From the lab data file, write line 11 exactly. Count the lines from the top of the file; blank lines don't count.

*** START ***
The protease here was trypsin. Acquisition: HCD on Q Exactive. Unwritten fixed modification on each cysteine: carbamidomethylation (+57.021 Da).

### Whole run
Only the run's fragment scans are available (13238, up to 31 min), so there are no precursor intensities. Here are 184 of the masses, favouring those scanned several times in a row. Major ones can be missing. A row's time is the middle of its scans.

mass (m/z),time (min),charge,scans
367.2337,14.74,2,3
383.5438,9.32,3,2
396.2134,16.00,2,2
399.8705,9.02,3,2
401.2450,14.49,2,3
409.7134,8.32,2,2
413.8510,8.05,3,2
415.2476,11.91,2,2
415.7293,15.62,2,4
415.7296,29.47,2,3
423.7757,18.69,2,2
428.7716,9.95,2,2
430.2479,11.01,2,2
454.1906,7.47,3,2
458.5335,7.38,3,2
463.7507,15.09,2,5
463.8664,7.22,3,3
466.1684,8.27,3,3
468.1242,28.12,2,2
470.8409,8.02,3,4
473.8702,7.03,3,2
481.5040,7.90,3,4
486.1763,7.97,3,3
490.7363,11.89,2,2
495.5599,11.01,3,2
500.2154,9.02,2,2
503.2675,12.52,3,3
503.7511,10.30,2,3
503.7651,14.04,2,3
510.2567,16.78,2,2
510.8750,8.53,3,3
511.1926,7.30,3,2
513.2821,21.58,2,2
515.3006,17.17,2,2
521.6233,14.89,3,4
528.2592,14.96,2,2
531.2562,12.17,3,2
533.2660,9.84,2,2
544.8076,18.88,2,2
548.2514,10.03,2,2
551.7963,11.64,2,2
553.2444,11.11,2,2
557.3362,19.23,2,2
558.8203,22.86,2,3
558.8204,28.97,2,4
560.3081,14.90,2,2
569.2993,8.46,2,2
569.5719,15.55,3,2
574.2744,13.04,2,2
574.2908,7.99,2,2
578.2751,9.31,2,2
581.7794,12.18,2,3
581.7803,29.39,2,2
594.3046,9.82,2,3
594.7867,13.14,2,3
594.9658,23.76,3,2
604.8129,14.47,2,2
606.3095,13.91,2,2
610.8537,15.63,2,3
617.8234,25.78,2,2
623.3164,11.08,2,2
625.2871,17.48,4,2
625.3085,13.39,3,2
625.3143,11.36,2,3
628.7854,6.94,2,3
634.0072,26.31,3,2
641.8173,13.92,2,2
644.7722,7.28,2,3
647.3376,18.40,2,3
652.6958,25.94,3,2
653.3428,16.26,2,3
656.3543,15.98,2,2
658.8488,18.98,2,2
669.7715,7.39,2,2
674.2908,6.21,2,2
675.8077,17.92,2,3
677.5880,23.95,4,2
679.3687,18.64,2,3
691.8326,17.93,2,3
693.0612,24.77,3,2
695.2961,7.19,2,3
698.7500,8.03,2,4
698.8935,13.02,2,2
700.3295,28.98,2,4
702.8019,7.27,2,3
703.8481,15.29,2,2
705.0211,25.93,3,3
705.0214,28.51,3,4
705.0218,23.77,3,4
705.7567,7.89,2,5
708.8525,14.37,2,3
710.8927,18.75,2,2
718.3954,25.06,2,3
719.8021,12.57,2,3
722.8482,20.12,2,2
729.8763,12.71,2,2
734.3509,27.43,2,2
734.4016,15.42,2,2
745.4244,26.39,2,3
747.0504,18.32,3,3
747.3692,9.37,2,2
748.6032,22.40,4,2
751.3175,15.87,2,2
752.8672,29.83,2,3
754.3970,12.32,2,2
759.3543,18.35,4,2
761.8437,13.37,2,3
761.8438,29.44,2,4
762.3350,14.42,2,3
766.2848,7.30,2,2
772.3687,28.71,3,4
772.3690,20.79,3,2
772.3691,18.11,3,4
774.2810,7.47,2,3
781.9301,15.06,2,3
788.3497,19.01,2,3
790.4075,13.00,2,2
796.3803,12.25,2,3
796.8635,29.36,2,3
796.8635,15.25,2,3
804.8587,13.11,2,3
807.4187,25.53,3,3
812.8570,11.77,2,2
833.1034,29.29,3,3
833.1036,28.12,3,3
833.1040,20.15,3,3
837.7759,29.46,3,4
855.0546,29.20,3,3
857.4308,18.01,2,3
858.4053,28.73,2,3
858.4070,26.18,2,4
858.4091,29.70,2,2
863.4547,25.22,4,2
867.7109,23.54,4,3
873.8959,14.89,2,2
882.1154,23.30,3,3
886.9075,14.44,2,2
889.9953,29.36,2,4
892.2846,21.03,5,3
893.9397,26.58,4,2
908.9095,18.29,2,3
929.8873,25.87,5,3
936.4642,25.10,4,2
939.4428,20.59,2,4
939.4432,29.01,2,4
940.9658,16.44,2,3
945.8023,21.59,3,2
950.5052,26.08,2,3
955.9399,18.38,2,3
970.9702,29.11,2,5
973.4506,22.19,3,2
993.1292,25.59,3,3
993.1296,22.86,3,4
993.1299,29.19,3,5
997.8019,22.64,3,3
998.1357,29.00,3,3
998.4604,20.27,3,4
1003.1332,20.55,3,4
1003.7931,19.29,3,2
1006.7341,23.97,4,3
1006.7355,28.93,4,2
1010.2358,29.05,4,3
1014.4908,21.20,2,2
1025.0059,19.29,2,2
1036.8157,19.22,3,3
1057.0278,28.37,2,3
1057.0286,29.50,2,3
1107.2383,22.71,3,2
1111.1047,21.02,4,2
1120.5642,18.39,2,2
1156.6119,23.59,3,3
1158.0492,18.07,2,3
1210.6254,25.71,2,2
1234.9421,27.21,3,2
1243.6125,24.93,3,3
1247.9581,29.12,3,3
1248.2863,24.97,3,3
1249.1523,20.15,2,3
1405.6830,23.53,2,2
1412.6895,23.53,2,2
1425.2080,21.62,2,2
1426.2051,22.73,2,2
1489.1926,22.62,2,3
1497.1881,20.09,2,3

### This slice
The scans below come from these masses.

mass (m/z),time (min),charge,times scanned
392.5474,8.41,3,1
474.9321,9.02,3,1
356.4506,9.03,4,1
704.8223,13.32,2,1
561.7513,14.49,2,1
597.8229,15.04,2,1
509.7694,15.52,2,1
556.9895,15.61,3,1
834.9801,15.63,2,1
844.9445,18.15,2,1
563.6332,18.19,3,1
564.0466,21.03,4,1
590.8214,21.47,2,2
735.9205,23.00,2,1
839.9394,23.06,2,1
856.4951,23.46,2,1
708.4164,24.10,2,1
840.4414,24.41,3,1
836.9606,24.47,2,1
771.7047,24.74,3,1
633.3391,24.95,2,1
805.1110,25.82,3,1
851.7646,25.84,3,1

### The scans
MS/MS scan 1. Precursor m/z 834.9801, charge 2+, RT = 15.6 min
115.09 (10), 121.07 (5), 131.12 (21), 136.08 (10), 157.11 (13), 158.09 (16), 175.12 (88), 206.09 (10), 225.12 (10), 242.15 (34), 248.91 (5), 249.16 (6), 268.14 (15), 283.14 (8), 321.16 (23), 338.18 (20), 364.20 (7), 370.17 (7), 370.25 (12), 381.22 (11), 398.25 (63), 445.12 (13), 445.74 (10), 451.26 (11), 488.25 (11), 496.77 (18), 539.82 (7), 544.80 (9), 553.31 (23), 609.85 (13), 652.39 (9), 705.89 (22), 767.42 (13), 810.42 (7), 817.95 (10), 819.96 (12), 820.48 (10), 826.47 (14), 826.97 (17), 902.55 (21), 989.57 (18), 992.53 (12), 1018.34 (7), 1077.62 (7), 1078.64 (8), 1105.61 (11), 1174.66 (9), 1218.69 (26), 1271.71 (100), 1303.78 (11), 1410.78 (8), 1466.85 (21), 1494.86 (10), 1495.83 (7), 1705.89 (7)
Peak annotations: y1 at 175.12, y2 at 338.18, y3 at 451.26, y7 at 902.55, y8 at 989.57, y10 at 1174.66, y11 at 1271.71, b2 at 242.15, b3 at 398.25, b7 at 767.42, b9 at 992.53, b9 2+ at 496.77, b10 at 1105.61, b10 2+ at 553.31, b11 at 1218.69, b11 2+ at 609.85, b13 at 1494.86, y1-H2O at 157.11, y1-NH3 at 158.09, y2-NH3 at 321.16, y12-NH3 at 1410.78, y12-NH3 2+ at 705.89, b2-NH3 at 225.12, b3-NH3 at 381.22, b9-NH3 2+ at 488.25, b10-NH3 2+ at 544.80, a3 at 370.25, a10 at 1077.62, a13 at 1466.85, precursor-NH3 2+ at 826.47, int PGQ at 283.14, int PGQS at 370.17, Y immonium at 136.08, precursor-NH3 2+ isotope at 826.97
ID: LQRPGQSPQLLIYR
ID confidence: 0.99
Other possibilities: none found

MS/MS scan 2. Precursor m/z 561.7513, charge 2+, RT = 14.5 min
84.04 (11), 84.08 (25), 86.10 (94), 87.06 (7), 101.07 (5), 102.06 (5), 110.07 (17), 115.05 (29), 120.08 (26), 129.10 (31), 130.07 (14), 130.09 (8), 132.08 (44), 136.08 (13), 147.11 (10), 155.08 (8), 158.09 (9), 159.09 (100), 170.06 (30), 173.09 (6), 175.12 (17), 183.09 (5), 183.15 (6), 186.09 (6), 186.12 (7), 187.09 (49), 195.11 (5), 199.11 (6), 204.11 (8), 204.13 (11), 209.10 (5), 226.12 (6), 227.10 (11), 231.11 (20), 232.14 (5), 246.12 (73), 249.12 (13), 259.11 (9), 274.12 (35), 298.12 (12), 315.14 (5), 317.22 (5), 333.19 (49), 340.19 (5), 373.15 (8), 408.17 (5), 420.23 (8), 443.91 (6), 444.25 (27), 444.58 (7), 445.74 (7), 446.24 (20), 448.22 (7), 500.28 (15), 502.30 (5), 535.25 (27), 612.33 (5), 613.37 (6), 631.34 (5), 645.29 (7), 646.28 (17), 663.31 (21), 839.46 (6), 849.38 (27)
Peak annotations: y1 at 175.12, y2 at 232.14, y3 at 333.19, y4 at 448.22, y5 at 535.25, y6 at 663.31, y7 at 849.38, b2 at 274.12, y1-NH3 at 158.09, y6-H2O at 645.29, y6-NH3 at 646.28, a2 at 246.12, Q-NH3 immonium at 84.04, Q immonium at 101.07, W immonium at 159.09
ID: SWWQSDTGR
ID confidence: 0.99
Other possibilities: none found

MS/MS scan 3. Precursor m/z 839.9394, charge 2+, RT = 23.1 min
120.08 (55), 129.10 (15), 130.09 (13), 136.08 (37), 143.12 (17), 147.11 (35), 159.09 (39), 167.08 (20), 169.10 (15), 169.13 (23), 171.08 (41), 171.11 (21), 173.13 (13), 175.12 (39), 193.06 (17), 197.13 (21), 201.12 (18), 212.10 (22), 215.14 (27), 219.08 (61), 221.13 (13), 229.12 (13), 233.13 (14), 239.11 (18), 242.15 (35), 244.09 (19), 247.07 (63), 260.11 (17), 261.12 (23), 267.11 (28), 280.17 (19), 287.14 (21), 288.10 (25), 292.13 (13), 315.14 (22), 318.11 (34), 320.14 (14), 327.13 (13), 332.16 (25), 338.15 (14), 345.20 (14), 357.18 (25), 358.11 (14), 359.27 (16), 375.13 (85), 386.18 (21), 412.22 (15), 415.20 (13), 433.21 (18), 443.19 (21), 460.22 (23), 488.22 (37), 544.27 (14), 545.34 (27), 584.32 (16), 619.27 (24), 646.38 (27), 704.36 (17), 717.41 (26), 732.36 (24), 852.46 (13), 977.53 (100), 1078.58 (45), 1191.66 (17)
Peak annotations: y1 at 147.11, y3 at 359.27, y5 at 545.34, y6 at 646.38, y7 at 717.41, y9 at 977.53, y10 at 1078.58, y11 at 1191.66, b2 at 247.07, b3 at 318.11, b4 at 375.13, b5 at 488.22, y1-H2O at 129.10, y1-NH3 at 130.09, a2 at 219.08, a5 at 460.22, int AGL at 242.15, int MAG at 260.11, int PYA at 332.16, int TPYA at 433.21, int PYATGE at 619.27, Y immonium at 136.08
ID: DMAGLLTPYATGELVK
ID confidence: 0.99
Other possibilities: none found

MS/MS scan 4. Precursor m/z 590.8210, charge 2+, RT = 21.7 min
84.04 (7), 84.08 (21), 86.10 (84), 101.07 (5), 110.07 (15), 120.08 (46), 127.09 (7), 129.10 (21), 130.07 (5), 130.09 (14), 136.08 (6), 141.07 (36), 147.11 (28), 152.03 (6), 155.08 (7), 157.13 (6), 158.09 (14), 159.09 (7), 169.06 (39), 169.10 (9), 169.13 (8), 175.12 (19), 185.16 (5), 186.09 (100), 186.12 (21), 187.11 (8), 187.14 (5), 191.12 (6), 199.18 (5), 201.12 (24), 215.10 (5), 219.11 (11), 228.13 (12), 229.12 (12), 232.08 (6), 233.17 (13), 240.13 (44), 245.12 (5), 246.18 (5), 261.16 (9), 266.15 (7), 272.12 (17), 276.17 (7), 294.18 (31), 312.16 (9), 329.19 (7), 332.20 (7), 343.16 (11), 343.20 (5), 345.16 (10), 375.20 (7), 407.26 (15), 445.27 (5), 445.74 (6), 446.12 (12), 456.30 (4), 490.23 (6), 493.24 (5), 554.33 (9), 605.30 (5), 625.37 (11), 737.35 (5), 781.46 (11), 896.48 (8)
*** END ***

413.8510,8.05,3,2